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Sun Jun 16, 2013, 01:10 AM

Nadler vs. Mueller

Nadler is a smart, decent and reliable Democratic congressman.

Mueller is a Bush appointee.

Hmmm... Which one's claims do I believe... So tough to decide...

17 replies, 1122 views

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Response to MannyGoldstein (Original post)

Sun Jun 16, 2013, 01:13 AM

1. So what exactly did the smart and decent Nadler hear in that NSA briefing?

Because he forgot to tell us in the FBI hearing.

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Response to MannyGoldstein (Reply #3)

Sun Jun 16, 2013, 01:20 AM

5. Where a very perceptive DUer says the needle hasn't moved?

Looks like he's asking the same question I am.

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Response to MannyGoldstein (Original post)

Sun Jun 16, 2013, 01:15 AM

2. Author of the CNET article also reported that Al Gore invented the internet. Gonna believe that nut?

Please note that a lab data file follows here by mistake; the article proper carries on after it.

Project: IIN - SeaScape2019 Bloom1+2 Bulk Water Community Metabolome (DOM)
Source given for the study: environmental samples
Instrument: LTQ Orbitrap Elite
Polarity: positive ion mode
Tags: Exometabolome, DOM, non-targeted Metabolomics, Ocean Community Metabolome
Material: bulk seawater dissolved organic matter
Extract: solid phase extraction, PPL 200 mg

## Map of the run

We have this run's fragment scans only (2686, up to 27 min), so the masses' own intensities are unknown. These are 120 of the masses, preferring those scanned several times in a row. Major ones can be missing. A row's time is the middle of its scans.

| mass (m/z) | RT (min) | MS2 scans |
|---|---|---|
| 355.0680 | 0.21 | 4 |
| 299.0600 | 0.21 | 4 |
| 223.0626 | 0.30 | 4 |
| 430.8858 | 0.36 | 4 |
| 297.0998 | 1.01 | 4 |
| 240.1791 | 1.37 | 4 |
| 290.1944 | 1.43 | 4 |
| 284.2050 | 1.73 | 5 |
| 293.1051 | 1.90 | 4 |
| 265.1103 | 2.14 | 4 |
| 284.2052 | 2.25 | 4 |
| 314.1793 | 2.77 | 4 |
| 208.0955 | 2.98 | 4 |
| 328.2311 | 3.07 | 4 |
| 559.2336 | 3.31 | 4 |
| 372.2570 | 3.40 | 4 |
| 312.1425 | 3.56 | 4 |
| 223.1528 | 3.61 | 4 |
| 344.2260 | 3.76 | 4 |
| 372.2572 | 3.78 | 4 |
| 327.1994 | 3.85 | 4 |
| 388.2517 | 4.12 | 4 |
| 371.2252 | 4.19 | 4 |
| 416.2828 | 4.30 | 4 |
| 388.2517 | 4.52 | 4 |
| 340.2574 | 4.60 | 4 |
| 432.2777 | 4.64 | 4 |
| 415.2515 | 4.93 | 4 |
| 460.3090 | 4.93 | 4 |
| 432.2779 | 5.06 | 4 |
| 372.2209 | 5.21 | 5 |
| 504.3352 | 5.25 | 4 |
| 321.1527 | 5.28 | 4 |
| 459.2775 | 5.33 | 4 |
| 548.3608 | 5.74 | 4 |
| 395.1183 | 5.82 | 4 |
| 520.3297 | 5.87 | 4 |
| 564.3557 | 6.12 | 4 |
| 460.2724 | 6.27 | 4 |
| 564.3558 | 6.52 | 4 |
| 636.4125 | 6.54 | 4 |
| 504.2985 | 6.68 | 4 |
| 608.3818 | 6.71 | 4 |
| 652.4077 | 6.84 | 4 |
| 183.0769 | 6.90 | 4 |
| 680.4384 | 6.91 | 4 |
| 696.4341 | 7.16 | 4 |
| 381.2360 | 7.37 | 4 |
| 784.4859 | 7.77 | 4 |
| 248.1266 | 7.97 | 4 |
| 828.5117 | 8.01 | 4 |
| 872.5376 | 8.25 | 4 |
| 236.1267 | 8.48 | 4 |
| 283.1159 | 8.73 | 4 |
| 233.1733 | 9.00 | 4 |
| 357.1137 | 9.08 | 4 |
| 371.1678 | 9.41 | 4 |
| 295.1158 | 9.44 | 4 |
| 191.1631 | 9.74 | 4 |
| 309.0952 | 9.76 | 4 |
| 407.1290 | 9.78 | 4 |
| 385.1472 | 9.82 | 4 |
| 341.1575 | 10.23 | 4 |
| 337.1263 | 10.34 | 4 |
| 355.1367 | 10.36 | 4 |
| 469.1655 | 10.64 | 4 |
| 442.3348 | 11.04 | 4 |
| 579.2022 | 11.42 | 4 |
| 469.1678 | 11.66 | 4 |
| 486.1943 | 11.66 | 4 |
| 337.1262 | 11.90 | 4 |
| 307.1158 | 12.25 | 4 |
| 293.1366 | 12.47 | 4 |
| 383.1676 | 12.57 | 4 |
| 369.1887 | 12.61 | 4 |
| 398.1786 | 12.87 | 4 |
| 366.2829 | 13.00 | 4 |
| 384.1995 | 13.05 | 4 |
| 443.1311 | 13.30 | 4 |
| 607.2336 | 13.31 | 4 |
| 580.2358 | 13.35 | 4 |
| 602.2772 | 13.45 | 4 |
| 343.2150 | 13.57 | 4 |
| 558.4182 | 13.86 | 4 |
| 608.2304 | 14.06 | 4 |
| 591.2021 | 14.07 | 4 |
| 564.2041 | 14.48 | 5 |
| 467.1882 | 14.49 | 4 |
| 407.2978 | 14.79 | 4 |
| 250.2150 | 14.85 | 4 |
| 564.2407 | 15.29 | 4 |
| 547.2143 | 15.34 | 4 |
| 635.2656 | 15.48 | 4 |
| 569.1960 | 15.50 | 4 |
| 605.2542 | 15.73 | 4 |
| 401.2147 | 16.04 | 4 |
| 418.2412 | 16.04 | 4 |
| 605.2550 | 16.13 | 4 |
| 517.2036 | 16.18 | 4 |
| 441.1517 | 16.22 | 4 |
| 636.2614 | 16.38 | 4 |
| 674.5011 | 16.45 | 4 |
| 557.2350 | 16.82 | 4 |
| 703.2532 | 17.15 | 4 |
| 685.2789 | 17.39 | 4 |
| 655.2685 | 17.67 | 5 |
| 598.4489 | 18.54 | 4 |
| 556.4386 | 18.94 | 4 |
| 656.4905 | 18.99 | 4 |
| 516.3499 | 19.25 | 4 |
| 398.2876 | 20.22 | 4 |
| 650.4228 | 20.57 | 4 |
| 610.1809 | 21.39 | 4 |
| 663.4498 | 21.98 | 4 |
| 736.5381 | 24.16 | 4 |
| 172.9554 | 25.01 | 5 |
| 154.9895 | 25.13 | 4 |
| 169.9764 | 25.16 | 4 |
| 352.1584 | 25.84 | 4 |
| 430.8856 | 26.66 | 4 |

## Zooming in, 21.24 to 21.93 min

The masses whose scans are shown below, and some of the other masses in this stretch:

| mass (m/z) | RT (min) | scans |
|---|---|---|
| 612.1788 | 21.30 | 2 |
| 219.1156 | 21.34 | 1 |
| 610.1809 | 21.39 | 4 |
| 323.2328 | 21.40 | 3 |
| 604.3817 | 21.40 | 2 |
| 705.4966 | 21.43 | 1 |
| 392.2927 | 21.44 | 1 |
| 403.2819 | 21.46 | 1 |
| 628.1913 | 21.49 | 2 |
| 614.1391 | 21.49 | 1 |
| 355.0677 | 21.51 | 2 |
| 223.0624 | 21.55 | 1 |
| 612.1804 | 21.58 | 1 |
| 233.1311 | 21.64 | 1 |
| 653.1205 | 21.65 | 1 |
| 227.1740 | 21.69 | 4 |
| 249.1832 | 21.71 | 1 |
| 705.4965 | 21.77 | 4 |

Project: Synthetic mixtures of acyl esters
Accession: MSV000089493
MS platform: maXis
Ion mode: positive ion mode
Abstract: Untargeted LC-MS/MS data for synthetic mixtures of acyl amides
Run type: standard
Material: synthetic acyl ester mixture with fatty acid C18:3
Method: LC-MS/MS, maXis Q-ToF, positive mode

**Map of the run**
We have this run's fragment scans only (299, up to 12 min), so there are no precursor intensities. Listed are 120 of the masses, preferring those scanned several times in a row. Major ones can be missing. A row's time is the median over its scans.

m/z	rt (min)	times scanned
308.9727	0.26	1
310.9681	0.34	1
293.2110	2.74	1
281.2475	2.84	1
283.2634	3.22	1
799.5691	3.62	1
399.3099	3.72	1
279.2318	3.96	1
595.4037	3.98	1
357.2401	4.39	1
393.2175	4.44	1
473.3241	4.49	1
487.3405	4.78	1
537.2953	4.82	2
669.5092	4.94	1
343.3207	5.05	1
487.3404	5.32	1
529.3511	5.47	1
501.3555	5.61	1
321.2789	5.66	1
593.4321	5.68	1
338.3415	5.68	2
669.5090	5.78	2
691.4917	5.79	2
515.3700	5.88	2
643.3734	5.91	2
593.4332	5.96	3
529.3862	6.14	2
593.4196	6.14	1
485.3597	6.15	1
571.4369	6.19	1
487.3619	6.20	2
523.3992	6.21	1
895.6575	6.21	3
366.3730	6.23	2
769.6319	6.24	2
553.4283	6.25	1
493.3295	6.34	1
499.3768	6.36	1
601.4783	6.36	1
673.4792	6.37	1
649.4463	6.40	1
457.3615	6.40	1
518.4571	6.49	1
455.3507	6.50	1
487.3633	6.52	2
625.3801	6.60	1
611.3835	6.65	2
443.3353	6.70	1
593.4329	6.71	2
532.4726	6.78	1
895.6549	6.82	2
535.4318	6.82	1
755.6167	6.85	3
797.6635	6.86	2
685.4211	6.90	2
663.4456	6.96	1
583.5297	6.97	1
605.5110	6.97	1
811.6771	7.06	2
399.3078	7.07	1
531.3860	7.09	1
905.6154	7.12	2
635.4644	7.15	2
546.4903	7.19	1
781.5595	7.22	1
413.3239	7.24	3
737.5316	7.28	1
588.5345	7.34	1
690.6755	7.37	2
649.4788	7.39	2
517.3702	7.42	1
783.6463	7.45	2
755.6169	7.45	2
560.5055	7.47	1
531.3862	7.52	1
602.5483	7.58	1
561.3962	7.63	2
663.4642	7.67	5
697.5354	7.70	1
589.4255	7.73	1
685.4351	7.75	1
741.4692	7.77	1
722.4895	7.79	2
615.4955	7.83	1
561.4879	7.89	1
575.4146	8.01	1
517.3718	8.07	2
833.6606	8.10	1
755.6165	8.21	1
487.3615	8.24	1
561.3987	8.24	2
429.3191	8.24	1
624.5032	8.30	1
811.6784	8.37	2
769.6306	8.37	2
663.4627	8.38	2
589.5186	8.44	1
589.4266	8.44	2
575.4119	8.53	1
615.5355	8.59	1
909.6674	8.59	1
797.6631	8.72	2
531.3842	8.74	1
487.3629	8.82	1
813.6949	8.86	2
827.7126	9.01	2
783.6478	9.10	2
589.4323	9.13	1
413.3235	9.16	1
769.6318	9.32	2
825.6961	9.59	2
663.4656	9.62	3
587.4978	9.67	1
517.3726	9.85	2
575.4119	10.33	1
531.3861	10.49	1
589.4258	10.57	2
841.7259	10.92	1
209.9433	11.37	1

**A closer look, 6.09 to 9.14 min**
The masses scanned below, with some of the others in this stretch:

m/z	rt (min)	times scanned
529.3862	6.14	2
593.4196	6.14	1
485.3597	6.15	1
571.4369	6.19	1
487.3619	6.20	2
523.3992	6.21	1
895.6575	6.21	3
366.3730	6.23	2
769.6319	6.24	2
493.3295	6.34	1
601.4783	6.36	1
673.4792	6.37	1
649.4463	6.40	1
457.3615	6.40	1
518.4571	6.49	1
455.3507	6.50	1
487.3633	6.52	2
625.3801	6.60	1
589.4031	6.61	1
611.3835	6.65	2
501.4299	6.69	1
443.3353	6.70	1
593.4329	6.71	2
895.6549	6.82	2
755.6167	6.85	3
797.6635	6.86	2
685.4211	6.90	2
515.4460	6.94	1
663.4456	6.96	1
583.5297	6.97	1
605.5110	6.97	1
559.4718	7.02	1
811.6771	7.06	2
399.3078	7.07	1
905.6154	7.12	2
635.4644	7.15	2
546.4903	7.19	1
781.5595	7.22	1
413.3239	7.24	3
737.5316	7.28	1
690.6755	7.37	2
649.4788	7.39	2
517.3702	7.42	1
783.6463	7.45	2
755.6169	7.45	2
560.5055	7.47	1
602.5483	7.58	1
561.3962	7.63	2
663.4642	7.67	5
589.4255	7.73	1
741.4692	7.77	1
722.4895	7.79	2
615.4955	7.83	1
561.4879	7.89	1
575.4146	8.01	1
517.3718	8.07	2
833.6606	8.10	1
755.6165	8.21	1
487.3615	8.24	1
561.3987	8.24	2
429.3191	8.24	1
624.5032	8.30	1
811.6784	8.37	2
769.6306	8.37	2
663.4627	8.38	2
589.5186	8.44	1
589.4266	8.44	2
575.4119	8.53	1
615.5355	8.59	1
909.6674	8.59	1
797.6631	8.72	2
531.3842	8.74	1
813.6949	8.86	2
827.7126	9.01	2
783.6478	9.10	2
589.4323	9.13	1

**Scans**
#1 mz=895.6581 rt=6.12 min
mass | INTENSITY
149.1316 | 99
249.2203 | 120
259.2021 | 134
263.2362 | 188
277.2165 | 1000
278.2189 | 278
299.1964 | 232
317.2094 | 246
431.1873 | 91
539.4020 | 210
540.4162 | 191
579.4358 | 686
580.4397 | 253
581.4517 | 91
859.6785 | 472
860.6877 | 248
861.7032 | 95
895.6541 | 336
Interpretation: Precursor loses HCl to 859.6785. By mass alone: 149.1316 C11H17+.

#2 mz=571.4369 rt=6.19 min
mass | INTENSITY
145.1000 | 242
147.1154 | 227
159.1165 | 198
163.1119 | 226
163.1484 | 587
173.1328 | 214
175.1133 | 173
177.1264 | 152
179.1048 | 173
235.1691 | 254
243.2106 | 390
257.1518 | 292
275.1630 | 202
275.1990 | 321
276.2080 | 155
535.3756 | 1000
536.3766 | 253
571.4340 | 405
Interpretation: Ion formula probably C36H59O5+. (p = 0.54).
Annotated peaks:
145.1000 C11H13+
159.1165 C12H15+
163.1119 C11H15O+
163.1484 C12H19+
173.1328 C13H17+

And in the CNET article it said that Nadler was unavailable to CNET for a comment.

Sounds to me like the CNET article is NOT backed up by any reliable source.

Would be a good idea to wait and see what Nadler has to say in the upcoming hours.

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Response to Tx4obama (Reply #2)

Sun Jun 16, 2013, 01:16 AM

4. So Nadler didn't say what people heard him say?

Yikes!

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Response to MannyGoldstein (Reply #4)

Sun Jun 16, 2013, 01:51 AM

14. The head in the sand people are looking for an excuse, any excuse for the spying

on Americans under Obama.

I've asked many times and have not received an answer from them with this question: what business is it of the government who I call, when I call and for how long? No answer has been forthcoming..........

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Response to MannyGoldstein (Original post)

Sun Jun 16, 2013, 01:22 AM

6. Well, we should trust the NSA, those well known guardians of privacy and civil liberties.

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Response to MannyGoldstein (Original post)

Sun Jun 16, 2013, 01:23 AM

7. Yeah. That's how I pick and choose what to believe.

Fuck the transcript.



Mueller: As we all know, these particular records are not covered by the Fourth Amendment. The Supreme Court has held that to be the case. And secondly, the determination as to the legality and that standard has been addressed by the FISA Court, in the affirmative, to support this particular program.